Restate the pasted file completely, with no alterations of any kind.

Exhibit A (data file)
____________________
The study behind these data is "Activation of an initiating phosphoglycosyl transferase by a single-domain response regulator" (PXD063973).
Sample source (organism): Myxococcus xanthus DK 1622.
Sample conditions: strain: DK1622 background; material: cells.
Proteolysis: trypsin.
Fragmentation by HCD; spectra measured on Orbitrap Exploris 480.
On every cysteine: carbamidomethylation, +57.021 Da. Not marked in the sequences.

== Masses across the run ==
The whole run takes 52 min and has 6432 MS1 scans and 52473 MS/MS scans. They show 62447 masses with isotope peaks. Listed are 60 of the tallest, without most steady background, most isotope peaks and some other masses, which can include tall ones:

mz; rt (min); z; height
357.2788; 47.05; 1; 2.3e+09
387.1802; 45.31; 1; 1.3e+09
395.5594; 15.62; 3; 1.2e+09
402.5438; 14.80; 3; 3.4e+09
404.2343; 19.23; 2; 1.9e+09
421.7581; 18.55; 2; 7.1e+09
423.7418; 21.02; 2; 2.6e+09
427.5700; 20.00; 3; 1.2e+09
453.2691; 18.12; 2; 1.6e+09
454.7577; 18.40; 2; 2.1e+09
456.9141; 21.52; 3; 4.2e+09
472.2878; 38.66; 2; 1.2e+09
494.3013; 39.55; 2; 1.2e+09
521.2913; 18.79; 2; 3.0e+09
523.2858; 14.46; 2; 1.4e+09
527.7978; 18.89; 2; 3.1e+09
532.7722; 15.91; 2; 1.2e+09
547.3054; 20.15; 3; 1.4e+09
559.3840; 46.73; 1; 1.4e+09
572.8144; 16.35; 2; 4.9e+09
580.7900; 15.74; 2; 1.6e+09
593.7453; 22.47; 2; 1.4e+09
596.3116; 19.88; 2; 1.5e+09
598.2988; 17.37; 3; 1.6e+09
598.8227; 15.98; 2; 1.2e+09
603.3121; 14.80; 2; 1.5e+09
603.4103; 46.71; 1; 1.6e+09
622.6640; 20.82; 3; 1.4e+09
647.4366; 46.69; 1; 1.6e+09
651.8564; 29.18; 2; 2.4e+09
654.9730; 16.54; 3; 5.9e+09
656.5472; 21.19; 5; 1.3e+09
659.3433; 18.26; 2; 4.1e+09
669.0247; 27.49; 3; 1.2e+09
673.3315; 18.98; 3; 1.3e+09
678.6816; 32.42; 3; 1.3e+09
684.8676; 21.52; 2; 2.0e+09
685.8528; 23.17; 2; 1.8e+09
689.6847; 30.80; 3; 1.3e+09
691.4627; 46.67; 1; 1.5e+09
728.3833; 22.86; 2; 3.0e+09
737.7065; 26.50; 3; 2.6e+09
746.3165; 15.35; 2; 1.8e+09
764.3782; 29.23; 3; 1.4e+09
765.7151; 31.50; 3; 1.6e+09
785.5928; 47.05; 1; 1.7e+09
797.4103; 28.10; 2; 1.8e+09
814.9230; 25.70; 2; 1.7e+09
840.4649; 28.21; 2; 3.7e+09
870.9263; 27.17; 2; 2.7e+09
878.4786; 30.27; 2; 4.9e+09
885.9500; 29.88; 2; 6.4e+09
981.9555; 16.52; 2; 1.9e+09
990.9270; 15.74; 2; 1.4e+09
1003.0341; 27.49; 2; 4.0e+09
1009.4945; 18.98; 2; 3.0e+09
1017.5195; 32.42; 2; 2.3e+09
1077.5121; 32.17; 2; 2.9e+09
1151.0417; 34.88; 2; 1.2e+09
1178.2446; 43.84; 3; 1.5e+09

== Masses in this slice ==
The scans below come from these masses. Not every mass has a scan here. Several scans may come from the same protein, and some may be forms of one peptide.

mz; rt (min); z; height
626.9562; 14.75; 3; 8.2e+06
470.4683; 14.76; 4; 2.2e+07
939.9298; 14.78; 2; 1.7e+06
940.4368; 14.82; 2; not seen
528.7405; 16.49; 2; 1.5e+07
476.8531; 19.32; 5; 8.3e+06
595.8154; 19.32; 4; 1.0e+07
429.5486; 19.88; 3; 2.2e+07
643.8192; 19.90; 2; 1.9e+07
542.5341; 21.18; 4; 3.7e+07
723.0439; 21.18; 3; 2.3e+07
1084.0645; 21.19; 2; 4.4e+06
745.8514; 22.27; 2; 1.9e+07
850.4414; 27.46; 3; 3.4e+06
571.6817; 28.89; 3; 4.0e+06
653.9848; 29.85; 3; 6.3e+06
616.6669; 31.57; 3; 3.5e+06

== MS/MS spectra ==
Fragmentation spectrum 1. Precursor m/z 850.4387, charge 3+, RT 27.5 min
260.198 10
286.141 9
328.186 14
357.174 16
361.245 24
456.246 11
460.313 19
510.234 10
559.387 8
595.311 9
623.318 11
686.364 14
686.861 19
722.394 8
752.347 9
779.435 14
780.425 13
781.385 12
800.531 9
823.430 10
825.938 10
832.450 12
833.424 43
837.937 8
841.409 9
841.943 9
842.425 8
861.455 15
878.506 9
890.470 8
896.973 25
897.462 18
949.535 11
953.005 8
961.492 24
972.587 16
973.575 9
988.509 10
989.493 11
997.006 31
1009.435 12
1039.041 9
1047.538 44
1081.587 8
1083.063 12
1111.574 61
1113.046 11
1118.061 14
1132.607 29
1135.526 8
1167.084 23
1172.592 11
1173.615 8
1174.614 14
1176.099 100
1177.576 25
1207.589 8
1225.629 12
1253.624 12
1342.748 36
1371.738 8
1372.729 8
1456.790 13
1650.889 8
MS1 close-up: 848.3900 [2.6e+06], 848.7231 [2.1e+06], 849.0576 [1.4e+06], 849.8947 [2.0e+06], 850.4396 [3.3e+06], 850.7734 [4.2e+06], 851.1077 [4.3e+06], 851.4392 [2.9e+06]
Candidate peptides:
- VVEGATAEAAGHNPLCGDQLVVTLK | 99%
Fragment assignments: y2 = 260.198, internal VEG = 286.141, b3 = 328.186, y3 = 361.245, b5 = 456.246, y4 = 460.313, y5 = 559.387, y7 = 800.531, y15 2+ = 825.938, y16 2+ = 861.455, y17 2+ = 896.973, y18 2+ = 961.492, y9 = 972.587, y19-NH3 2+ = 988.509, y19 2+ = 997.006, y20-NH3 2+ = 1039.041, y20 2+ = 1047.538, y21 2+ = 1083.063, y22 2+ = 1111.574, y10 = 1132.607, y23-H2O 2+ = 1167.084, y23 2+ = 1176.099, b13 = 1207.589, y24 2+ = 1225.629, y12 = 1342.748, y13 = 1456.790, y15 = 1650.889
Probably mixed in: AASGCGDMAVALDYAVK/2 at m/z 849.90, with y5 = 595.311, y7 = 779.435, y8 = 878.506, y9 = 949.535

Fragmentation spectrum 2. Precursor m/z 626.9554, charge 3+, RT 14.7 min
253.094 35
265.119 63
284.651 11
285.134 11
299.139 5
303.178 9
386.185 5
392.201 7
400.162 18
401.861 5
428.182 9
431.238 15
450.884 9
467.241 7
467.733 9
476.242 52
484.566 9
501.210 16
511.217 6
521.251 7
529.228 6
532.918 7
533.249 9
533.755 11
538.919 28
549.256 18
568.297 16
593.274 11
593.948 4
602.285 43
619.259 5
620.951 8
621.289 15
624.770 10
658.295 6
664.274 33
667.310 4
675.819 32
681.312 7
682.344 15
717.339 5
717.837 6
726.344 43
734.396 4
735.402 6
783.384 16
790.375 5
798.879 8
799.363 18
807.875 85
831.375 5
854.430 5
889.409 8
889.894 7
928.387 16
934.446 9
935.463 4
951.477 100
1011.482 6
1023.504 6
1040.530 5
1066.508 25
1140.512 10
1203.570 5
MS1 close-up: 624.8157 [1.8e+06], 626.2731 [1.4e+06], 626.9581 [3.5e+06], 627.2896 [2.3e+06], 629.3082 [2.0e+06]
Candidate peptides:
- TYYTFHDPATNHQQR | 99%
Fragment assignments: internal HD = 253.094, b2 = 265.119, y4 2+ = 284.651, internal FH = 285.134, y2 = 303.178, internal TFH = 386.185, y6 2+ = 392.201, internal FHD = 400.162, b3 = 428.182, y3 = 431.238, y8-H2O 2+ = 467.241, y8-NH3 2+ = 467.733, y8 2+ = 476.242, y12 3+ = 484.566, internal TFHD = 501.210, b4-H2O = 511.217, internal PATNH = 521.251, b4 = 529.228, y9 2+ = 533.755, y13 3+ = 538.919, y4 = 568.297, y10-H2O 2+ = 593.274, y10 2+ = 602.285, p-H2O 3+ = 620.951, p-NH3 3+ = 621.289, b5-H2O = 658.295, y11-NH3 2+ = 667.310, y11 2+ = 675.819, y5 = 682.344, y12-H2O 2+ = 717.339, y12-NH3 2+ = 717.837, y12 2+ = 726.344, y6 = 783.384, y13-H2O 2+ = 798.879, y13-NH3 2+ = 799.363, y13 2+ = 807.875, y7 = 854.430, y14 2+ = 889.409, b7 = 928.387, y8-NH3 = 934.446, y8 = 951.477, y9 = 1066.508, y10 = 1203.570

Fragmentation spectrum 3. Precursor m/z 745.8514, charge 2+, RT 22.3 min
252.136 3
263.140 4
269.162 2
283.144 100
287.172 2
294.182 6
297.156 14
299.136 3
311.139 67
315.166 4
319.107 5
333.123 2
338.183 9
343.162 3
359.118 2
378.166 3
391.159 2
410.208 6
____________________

The study behind these data is "Activation of an initiating phosphoglycosyl transferase by a single-domain response regulator" (PXD063973).
Sample source (organism): Myxococcus xanthus DK 1622.
Sample conditions: strain: DK1622 background; material: cells.
Proteolysis: trypsin.
Fragmentation by HCD; spectra measured on Orbitrap Exploris 480.
On every cysteine: carbamidomethylation, +57.021 Da. Not marked in the sequences.

== Masses across the run ==
The whole run takes 52 min and has 6432 MS1 scans and 52473 MS/MS scans. They show 62447 masses with isotope peaks. Listed are 60 of the tallest, without most steady background, most isotope peaks and some other masses, which can include tall ones:

mz; rt (min); z; height
357.2788; 47.05; 1; 2.3e+09
387.1802; 45.31; 1; 1.3e+09
395.5594; 15.62; 3; 1.2e+09
402.5438; 14.80; 3; 3.4e+09
404.2343; 19.23; 2; 1.9e+09
421.7581; 18.55; 2; 7.1e+09
423.7418; 21.02; 2; 2.6e+09
427.5700; 20.00; 3; 1.2e+09
453.2691; 18.12; 2; 1.6e+09
454.7577; 18.40; 2; 2.1e+09
456.9141; 21.52; 3; 4.2e+09
472.2878; 38.66; 2; 1.2e+09
494.3013; 39.55; 2; 1.2e+09
521.2913; 18.79; 2; 3.0e+09
523.2858; 14.46; 2; 1.4e+09
527.7978; 18.89; 2; 3.1e+09
532.7722; 15.91; 2; 1.2e+09
547.3054; 20.15; 3; 1.4e+09
559.3840; 46.73; 1; 1.4e+09
572.8144; 16.35; 2; 4.9e+09
580.7900; 15.74; 2; 1.6e+09
593.7453; 22.47; 2; 1.4e+09
596.3116; 19.88; 2; 1.5e+09
598.2988; 17.37; 3; 1.6e+09
598.8227; 15.98; 2; 1.2e+09
603.3121; 14.80; 2; 1.5e+09
603.4103; 46.71; 1; 1.6e+09
622.6640; 20.82; 3; 1.4e+09
647.4366; 46.69; 1; 1.6e+09
651.8564; 29.18; 2; 2.4e+09
654.9730; 16.54; 3; 5.9e+09
656.5472; 21.19; 5; 1.3e+09
659.3433; 18.26; 2; 4.1e+09
669.0247; 27.49; 3; 1.2e+09
673.3315; 18.98; 3; 1.3e+09
678.6816; 32.42; 3; 1.3e+09
684.8676; 21.52; 2; 2.0e+09
685.8528; 23.17; 2; 1.8e+09
689.6847; 30.80; 3; 1.3e+09
691.4627; 46.67; 1; 1.5e+09
728.3833; 22.86; 2; 3.0e+09
737.7065; 26.50; 3; 2.6e+09
746.3165; 15.35; 2; 1.8e+09
764.3782; 29.23; 3; 1.4e+09
765.7151; 31.50; 3; 1.6e+09
785.5928; 47.05; 1; 1.7e+09
797.4103; 28.10; 2; 1.8e+09
814.9230; 25.70; 2; 1.7e+09
840.4649; 28.21; 2; 3.7e+09
870.9263; 27.17; 2; 2.7e+09
878.4786; 30.27; 2; 4.9e+09
885.9500; 29.88; 2; 6.4e+09
981.9555; 16.52; 2; 1.9e+09
990.9270; 15.74; 2; 1.4e+09
1003.0341; 27.49; 2; 4.0e+09
1009.4945; 18.98; 2; 3.0e+09
1017.5195; 32.42; 2; 2.3e+09
1077.5121; 32.17; 2; 2.9e+09
1151.0417; 34.88; 2; 1.2e+09
1178.2446; 43.84; 3; 1.5e+09

== Masses in this slice ==
The scans below come from these masses. Not every mass has a scan here. Several scans may come from the same protein, and some may be forms of one peptide.

mz; rt (min); z; height
626.9562; 14.75; 3; 8.2e+06
470.4683; 14.76; 4; 2.2e+07
939.9298; 14.78; 2; 1.7e+06
940.4368; 14.82; 2; not seen
528.7405; 16.49; 2; 1.5e+07
476.8531; 19.32; 5; 8.3e+06
595.8154; 19.32; 4; 1.0e+07
429.5486; 19.88; 3; 2.2e+07
643.8192; 19.90; 2; 1.9e+07
542.5341; 21.18; 4; 3.7e+07
723.0439; 21.18; 3; 2.3e+07
1084.0645; 21.19; 2; 4.4e+06
745.8514; 22.27; 2; 1.9e+07
850.4414; 27.46; 3; 3.4e+06
571.6817; 28.89; 3; 4.0e+06
653.9848; 29.85; 3; 6.3e+06
616.6669; 31.57; 3; 3.5e+06

== MS/MS spectra ==
Fragmentation spectrum 1. Precursor m/z 850.4387, charge 3+, RT 27.5 min
260.198 10
286.141 9
328.186 14
357.174 16
361.245 24
456.246 11
460.313 19
510.234 10
559.387 8
595.311 9
623.318 11
686.364 14
686.861 19
722.394 8
752.347 9
779.435 14
780.425 13
781.385 12
800.531 9
823.430 10
825.938 10
832.450 12
833.424 43
837.937 8
841.409 9
841.943 9
842.425 8
861.455 15
878.506 9
890.470 8
896.973 25
897.462 18
949.535 11
953.005 8
961.492 24
972.587 16
973.575 9
988.509 10
989.493 11
997.006 31
1009.435 12
1039.041 9
1047.538 44
1081.587 8
1083.063 12
1111.574 61
1113.046 11
1118.061 14
1132.607 29
1135.526 8
1167.084 23
1172.592 11
1173.615 8
1174.614 14
1176.099 100
1177.576 25
1207.589 8
1225.629 12
1253.624 12
1342.748 36
1371.738 8
1372.729 8
1456.790 13
1650.889 8
MS1 close-up: 848.3900 [2.6e+06], 848.7231 [2.1e+06], 849.0576 [1.4e+06], 849.8947 [2.0e+06], 850.4396 [3.3e+06], 850.7734 [4.2e+06], 851.1077 [4.3e+06], 851.4392 [2.9e+06]
Candidate peptides:
- VVEGATAEAAGHNPLCGDQLVVTLK | 99%
Fragment assignments: y2 = 260.198, internal VEG = 286.141, b3 = 328.186, y3 = 361.245, b5 = 456.246, y4 = 460.313, y5 = 559.387, y7 = 800.531, y15 2+ = 825.938, y16 2+ = 861.455, y17 2+ = 896.973, y18 2+ = 961.492, y9 = 972.587, y19-NH3 2+ = 988.509, y19 2+ = 997.006, y20-NH3 2+ = 1039.041, y20 2+ = 1047.538, y21 2+ = 1083.063, y22 2+ = 1111.574, y10 = 1132.607, y23-H2O 2+ = 1167.084, y23 2+ = 1176.099, b13 = 1207.589, y24 2+ = 1225.629, y12 = 1342.748, y13 = 1456.790, y15 = 1650.889
Probably mixed in: AASGCGDMAVALDYAVK/2 at m/z 849.90, with y5 = 595.311, y7 = 779.435, y8 = 878.506, y9 = 949.535

Fragmentation spectrum 2. Precursor m/z 626.9554, charge 3+, RT 14.7 min
253.094 35
265.119 63
284.651 11
285.134 11
299.139 5
303.178 9
386.185 5
392.201 7
400.162 18
401.861 5
428.182 9
431.238 15
450.884 9
467.241 7
467.733 9
476.242 52
484.566 9
501.210 16
511.217 6
521.251 7
529.228 6
532.918 7
533.249 9
533.755 11
538.919 28
549.256 18
568.297 16
593.274 11
593.948 4
602.285 43
619.259 5
620.951 8
621.289 15
624.770 10
658.295 6
664.274 33
667.310 4
675.819 32
681.312 7
682.344 15
717.339 5
717.837 6
726.344 43
734.396 4
735.402 6
783.384 16
790.375 5
798.879 8
799.363 18
807.875 85
831.375 5
854.430 5
889.409 8
889.894 7
928.387 16
934.446 9
935.463 4
951.477 100
1011.482 6
1023.504 6
1040.530 5
1066.508 25
1140.512 10
1203.570 5
MS1 close-up: 624.8157 [1.8e+06], 626.2731 [1.4e+06], 626.9581 [3.5e+06], 627.2896 [2.3e+06], 629.3082 [2.0e+06]
Candidate peptides:
- TYYTFHDPATNHQQR | 99%
Fragment assignments: internal HD = 253.094, b2 = 265.119, y4 2+ = 284.651, internal FH = 285.134, y2 = 303.178, internal TFH = 386.185, y6 2+ = 392.201, internal FHD = 400.162, b3 = 428.182, y3 = 431.238, y8-H2O 2+ = 467.241, y8-NH3 2+ = 467.733, y8 2+ = 476.242, y12 3+ = 484.566, internal TFHD = 501.210, b4-H2O = 511.217, internal PATNH = 521.251, b4 = 529.228, y9 2+ = 533.755, y13 3+ = 538.919, y4 = 568.297, y10-H2O 2+ = 593.274, y10 2+ = 602.285, p-H2O 3+ = 620.951, p-NH3 3+ = 621.289, b5-H2O = 658.295, y11-NH3 2+ = 667.310, y11 2+ = 675.819, y5 = 682.344, y12-H2O 2+ = 717.339, y12-NH3 2+ = 717.837, y12 2+ = 726.344, y6 = 783.384, y13-H2O 2+ = 798.879, y13-NH3 2+ = 799.363, y13 2+ = 807.875, y7 = 854.430, y14 2+ = 889.409, b7 = 928.387, y8-NH3 = 934.446, y8 = 951.477, y9 = 1066.508, y10 = 1203.570

Fragmentation spectrum 3. Precursor m/z 745.8514, charge 2+, RT 22.3 min
252.136 3
263.140 4
269.162 2
283.144 100
287.172 2
294.182 6
297.156 14
299.136 3
311.139 67
315.166 4
319.107 5
333.123 2
338.183 9
343.162 3
359.118 2
378.166 3
391.159 2
410.208 6